by Stephen Vodhanel, PhD
Based on recent Money magazine story, “The 50 Best Jobs in America,” college professor ranks number 3, while pharmacist ranks number 13.
According the U. S. Department of Labor Bureau of Labor Statistics, employment of pharmacists is expected to increase by twenty-five percent from 2010 to 2020, faster than the average for all occupations.
Several factors for the expected increase for pharmacists are scientific advances leading to new drugs and drug delivery, expanding insurance coverage for medications, the aging of the population, and an increase in the complexity of healthcare management.
While employment statistics for college professors are slightly lower than for pharmacists, the profession has long been known as a highly rewarding career. Some of the job perks for college professors are flexible schedules, research time, ample time off during holiday breaks, and the personal rewards of teaching others in a field which one is passionate about.
Considering many of the facts of both professions, a career choice of pharmacy professor just might be a wise decision or just might offer the best of both worlds.
According to the American Association of Colleges of Pharmacy (AACP), the shortage of pharmacy faculty around the nation has remained high for several years, and the future growth of pharmacy education is expected to create even more demand.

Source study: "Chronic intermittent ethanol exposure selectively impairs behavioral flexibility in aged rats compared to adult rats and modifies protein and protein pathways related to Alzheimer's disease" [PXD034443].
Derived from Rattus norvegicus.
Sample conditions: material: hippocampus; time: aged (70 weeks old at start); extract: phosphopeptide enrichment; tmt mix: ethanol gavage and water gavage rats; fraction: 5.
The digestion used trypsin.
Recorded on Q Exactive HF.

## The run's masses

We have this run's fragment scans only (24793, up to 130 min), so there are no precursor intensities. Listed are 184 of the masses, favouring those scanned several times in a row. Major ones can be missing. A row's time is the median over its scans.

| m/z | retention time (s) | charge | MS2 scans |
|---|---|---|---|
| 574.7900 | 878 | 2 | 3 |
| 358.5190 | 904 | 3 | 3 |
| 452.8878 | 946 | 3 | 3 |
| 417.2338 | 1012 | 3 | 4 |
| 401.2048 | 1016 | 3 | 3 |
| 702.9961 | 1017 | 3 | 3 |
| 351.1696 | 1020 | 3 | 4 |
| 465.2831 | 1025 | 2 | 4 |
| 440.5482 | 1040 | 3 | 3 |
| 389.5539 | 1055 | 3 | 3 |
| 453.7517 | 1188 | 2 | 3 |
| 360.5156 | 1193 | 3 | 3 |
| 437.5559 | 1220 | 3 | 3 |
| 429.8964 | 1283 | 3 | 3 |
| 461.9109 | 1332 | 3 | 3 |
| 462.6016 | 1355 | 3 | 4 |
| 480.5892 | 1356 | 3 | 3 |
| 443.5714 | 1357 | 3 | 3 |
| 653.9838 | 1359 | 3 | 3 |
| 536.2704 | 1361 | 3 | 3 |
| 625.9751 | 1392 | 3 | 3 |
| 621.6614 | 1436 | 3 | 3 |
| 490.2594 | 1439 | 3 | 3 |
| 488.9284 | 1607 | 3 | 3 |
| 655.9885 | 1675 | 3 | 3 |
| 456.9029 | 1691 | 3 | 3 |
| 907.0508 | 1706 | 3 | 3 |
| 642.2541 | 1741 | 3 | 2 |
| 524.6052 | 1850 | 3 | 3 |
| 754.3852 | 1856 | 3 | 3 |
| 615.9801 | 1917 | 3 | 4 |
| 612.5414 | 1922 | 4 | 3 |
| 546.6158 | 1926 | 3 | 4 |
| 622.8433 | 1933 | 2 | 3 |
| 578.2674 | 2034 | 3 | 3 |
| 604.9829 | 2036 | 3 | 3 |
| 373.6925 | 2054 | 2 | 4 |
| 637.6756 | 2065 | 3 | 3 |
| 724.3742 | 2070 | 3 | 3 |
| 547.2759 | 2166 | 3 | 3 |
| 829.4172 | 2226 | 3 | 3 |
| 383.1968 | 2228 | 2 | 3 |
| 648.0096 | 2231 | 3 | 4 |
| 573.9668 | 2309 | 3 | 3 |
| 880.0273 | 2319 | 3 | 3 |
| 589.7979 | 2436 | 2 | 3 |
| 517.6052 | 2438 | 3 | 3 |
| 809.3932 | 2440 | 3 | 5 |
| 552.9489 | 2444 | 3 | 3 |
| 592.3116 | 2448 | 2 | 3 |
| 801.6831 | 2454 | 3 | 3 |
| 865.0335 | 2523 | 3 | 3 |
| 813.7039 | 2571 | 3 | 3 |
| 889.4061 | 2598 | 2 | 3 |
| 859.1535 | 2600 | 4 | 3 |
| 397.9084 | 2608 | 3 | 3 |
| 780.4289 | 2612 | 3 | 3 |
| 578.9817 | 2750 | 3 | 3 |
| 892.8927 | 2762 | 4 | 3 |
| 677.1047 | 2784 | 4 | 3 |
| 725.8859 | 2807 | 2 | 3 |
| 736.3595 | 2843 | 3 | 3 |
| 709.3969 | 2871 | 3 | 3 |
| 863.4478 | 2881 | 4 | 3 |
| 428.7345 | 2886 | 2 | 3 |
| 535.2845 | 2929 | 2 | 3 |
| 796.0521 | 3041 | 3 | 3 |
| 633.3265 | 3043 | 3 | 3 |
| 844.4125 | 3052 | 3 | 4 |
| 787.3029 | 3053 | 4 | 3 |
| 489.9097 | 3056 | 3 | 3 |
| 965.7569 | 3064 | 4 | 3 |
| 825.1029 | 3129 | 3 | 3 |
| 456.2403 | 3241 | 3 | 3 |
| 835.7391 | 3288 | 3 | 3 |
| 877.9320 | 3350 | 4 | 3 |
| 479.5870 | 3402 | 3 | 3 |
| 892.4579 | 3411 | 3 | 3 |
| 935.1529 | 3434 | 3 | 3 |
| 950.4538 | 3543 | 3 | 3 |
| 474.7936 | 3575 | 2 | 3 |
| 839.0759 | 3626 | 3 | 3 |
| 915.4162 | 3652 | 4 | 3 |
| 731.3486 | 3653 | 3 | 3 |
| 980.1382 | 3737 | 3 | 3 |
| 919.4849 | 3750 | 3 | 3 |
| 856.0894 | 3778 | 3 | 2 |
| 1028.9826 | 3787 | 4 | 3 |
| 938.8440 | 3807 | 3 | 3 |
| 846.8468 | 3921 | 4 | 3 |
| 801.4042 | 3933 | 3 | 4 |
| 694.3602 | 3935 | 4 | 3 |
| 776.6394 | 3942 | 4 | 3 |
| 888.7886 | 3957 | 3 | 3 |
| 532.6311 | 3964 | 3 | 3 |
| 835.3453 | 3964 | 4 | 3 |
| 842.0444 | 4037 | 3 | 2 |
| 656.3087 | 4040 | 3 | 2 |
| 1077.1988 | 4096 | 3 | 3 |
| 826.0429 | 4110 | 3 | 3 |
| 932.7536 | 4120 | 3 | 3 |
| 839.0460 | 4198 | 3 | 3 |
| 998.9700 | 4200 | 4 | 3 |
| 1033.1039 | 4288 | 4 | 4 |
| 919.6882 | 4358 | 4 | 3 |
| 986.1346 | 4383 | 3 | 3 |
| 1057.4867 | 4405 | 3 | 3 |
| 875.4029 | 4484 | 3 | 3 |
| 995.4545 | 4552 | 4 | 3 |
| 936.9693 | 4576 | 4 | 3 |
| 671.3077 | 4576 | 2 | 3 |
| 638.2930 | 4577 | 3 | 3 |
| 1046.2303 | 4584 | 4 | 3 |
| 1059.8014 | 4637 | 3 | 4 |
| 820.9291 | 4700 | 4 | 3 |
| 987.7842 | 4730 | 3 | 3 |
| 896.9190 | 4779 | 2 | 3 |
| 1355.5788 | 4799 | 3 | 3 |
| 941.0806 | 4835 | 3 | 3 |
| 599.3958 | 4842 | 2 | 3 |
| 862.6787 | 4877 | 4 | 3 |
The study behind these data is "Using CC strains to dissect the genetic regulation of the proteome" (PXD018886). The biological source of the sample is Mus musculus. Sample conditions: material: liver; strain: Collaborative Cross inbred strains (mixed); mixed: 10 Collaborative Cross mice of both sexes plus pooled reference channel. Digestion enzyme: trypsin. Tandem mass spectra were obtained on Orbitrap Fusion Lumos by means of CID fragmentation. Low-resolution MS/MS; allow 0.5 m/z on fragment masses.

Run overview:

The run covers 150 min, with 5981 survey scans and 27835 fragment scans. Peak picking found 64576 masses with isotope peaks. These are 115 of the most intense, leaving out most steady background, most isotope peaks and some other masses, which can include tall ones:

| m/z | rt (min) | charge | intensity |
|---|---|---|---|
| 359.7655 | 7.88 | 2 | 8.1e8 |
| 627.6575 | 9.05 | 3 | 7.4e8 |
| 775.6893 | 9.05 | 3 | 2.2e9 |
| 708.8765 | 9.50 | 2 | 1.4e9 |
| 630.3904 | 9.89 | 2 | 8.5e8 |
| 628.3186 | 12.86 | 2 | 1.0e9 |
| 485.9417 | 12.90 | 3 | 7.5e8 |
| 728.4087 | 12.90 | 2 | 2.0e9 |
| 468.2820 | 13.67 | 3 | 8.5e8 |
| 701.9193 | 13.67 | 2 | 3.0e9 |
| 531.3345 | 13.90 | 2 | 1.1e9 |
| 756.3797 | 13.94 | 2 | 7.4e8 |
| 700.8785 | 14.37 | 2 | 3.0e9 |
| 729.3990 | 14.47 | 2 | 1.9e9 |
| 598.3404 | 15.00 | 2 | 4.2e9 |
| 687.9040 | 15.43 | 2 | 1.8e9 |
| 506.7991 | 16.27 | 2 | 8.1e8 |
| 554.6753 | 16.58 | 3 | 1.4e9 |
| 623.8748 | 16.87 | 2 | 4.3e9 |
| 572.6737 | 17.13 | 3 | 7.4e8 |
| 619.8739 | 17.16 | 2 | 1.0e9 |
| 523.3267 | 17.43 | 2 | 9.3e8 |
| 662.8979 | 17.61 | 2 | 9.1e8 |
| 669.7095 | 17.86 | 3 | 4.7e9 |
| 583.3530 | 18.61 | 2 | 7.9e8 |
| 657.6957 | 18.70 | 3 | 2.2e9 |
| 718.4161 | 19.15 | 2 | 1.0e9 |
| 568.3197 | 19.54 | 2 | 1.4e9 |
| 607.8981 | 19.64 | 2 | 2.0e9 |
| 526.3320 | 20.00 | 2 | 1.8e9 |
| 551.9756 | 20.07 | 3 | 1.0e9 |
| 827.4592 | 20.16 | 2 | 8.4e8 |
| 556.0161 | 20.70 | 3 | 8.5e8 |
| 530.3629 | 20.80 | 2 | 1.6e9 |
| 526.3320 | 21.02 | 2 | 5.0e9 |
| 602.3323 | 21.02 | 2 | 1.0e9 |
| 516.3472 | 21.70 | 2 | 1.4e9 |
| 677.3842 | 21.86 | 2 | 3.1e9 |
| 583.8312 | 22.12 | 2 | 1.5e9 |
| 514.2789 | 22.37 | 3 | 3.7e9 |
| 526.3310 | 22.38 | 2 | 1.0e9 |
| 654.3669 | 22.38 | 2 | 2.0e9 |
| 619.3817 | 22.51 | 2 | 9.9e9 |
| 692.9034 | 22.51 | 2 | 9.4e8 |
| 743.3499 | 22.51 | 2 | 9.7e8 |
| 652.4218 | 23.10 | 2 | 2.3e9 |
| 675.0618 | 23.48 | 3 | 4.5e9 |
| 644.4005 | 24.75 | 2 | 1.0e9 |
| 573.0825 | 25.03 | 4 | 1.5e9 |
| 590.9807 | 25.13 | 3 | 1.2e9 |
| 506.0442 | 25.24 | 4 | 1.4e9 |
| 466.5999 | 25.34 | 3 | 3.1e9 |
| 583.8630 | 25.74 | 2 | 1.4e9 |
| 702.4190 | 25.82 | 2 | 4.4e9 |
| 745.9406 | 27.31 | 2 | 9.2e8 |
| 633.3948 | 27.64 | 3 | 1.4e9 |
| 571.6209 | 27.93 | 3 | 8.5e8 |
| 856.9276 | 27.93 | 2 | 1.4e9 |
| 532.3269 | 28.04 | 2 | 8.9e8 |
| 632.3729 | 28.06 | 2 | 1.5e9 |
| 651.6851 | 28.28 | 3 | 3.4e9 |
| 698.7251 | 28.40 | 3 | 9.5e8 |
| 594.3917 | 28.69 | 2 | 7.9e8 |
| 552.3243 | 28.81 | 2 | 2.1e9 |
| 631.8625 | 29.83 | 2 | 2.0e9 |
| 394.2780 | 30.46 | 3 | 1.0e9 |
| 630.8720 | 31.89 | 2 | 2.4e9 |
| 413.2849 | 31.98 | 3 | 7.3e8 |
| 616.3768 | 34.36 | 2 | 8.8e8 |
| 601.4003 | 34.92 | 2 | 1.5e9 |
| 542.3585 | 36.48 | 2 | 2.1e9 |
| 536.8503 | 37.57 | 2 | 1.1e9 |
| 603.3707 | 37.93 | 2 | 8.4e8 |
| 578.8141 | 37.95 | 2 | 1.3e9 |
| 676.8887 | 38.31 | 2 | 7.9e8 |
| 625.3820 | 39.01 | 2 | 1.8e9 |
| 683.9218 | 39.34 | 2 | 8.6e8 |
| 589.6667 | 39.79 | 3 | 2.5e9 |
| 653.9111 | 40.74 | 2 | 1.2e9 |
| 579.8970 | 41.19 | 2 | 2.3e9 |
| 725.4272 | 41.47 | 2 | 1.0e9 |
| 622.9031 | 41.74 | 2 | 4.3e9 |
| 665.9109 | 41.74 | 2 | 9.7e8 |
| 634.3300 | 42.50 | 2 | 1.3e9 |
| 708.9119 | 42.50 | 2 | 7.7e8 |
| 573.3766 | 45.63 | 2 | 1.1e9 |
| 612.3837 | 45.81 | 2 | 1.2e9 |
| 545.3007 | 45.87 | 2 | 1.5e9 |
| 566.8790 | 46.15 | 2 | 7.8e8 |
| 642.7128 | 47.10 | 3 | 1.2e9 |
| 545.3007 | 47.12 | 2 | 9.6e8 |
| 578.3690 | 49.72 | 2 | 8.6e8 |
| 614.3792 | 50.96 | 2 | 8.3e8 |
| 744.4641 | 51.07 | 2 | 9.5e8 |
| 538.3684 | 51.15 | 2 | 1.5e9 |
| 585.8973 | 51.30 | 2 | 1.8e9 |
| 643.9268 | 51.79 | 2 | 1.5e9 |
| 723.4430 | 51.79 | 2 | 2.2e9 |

“The shortage of pharmacy faculty, now and in the future, represents a serious public health threat in the face of the rapidly growing consumer demand for prescription drugs,” said Lucinda Maine, executive vice president of AACP.
In a 2009 report prepared by the American Pharmacists Association and the American Society of Health-system Pharmacists, faculty recruitment and retention has been identified as one of the top issues and challenges of colleges and schools of pharmacy. According to this report, in the 2008-2009 academic year, only 52% of open faculty positions were filled.
At pharmacy conferences and professional events throughout the nation, faculty shortages is often a topic of discussion.
“I personally know this to be true,” says Rashid Mosavin, Ph.D., MBA, associate dean of the School of Pharmacy. “At pharmacy conferences around the nation, it is quite common, when meeting a dean or associate dean from another school, for the discussion to turn to various open faculty positions that remain empty. It seems at any given time there are three or more open faculty positions at any of the 125 or so schools of pharmacy across the nation.”
For many pharmacists, the lure of a college professorship has to do with sharing a wealth of knowledge to the next generation of pharmacists, while giving back to the profession that has given so much to them. For a pharmacist, returning to school very often leads to a great and rewarding career.
Photo: Pharmacist Javad Tafreshi, Pharm.D., BCPS (AQ Cardiology), F.A.H.A., with students at Loma Linda University School of Pharmacy.